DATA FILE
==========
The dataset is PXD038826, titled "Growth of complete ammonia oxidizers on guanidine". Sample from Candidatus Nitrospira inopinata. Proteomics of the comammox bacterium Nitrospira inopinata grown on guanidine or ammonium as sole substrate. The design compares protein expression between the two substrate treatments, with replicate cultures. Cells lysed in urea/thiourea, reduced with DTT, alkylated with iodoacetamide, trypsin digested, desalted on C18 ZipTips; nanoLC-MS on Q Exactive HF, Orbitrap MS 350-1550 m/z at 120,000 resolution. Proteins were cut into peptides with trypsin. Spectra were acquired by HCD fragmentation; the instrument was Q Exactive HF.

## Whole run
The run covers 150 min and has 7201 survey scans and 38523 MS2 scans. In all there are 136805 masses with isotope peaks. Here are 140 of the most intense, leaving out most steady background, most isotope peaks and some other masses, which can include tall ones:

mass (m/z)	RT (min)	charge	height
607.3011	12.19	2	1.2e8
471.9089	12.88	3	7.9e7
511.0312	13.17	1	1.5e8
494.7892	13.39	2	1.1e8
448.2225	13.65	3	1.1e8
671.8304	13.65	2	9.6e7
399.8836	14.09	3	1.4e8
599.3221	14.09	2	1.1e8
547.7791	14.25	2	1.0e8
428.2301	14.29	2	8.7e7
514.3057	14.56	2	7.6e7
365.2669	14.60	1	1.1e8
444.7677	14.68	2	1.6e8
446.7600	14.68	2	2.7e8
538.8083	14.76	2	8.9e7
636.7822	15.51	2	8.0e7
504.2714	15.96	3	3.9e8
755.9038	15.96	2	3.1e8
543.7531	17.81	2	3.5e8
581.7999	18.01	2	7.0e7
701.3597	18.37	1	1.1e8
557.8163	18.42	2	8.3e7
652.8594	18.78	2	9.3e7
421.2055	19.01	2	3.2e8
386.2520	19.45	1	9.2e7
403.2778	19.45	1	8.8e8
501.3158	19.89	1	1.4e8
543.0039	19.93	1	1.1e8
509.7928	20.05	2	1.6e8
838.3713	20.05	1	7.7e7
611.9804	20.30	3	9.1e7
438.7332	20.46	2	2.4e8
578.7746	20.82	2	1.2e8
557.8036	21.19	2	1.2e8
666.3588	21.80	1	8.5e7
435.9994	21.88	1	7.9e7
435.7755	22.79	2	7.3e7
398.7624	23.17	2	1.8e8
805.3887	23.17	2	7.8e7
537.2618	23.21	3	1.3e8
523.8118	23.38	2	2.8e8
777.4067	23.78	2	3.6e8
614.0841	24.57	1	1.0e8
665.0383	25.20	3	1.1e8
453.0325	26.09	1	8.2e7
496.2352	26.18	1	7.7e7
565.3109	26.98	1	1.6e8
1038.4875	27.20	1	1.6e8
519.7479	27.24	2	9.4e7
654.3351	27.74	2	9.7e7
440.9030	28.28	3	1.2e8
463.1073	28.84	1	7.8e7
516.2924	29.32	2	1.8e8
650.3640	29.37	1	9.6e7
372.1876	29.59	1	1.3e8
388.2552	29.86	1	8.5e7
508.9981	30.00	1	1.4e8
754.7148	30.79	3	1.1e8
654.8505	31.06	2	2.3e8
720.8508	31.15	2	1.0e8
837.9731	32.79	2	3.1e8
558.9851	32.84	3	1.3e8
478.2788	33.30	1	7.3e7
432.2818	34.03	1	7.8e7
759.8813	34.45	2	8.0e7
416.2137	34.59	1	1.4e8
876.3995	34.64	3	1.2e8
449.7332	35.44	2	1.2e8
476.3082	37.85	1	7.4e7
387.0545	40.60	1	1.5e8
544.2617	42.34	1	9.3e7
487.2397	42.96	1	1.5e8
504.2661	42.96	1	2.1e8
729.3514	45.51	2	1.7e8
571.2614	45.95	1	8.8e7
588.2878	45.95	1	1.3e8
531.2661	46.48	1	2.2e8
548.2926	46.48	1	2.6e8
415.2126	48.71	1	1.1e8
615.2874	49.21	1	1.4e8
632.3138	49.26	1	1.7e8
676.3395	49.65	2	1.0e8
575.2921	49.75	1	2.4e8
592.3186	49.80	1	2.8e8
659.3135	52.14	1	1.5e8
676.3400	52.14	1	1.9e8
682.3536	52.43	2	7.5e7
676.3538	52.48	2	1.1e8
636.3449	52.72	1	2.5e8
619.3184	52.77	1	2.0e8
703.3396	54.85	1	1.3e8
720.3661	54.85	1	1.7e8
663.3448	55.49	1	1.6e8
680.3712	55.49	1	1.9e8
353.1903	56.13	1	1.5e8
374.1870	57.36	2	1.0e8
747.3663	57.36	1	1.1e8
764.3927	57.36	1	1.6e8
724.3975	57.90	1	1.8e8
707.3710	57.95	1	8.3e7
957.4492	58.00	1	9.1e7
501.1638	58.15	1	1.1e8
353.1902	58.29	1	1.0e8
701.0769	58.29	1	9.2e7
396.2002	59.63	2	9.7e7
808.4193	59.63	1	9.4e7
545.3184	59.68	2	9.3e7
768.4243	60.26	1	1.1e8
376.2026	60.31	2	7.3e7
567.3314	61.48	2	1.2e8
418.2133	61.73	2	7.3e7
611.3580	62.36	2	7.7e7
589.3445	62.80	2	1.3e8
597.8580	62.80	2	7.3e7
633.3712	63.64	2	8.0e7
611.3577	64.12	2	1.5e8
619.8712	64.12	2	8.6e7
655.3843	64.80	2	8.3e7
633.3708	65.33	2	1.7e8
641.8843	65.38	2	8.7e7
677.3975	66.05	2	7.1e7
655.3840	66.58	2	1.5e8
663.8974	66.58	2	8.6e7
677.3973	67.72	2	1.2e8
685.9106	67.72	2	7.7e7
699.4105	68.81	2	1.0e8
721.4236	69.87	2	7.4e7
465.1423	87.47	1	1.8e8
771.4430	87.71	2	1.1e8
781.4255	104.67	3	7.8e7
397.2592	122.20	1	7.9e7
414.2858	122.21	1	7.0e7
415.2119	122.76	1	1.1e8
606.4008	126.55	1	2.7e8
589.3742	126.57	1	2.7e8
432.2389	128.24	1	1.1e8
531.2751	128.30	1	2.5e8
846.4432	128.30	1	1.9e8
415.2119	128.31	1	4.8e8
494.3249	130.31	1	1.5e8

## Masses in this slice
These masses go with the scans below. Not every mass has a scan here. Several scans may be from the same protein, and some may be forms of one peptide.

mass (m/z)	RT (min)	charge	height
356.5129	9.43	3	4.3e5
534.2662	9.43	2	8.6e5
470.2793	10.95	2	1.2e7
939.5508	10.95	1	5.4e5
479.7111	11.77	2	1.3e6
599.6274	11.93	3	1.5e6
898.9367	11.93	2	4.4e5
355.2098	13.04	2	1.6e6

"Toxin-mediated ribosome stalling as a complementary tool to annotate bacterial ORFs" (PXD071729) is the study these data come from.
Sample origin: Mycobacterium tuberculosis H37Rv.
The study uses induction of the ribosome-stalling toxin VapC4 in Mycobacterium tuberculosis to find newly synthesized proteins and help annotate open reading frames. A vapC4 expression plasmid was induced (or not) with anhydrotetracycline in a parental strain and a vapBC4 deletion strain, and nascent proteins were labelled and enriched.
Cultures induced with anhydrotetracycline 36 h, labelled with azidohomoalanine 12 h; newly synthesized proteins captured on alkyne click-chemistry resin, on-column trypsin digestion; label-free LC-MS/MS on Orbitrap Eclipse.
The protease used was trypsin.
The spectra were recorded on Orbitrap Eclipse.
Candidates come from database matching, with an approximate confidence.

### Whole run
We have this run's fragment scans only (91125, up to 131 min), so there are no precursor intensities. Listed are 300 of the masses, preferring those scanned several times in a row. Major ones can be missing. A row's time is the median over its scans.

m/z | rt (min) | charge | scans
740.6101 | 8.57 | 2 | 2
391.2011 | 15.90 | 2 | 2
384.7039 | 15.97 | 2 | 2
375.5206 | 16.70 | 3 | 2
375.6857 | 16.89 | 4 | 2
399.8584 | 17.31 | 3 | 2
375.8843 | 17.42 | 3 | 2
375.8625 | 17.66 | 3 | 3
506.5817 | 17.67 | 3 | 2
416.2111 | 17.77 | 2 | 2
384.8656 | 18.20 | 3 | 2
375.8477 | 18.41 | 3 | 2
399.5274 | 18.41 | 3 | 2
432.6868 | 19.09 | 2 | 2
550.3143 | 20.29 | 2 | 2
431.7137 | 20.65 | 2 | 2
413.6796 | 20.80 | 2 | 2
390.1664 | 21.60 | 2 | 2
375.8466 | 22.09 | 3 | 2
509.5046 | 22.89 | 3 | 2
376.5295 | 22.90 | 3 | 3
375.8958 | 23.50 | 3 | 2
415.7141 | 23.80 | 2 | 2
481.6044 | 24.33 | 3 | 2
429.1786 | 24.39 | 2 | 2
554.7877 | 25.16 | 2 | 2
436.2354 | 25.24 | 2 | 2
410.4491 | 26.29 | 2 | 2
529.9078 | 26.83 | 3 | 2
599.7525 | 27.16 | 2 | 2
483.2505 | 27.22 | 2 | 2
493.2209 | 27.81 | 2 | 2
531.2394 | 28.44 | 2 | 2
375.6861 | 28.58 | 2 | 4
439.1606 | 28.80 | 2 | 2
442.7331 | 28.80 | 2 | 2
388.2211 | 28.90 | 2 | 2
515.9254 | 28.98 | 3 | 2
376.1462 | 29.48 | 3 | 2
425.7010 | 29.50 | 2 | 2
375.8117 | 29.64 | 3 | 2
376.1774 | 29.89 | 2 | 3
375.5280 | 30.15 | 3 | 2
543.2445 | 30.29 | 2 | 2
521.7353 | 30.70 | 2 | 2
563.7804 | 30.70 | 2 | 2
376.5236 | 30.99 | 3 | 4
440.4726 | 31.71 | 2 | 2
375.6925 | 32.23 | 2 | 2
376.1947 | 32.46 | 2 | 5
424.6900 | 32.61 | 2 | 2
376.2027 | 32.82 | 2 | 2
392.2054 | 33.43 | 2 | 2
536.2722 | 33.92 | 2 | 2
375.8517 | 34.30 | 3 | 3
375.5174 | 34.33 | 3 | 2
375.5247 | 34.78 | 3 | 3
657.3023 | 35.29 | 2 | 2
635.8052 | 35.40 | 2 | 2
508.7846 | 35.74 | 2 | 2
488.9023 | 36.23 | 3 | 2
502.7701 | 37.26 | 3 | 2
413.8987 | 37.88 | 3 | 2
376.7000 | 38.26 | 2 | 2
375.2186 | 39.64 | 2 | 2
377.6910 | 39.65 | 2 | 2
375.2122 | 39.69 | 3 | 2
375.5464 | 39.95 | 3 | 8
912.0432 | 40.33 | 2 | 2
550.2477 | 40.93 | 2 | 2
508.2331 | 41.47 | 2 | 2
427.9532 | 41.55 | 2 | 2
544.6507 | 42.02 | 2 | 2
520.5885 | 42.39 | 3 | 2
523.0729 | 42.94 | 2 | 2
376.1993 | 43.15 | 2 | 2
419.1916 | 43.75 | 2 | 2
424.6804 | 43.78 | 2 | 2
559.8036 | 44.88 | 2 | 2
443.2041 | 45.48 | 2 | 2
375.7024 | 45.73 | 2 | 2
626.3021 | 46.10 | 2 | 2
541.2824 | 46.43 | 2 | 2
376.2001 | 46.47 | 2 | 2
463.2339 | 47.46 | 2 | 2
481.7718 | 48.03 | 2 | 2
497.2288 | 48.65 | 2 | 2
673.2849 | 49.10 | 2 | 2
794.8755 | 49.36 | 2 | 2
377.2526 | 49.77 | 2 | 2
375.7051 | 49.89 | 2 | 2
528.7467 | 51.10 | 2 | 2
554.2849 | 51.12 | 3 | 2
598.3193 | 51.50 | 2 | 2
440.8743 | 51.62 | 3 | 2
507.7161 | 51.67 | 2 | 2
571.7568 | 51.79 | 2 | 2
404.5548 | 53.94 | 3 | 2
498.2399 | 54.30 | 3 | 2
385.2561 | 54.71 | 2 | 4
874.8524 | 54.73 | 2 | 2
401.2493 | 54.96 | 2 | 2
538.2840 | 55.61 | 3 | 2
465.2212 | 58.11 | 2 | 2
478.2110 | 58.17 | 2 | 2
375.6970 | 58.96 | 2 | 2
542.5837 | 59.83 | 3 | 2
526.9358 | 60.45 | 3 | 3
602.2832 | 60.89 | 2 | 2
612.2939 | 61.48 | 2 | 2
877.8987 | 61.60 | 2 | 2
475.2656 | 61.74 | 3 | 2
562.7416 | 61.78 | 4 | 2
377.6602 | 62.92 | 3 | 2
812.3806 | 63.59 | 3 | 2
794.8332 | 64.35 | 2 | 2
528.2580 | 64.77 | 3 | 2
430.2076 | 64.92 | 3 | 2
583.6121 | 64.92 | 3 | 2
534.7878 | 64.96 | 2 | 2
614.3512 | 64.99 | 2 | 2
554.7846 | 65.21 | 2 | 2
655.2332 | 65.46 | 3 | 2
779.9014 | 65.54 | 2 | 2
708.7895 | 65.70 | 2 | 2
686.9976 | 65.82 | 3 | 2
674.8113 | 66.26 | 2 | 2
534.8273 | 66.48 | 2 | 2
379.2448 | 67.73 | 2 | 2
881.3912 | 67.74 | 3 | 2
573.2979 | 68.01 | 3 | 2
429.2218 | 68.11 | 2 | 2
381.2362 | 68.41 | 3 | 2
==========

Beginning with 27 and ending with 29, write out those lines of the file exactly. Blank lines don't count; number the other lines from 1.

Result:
652.8594	18.78	2	9.3e7
421.2055	19.01	2	3.2e8
386.2520	19.45	1	9.2e7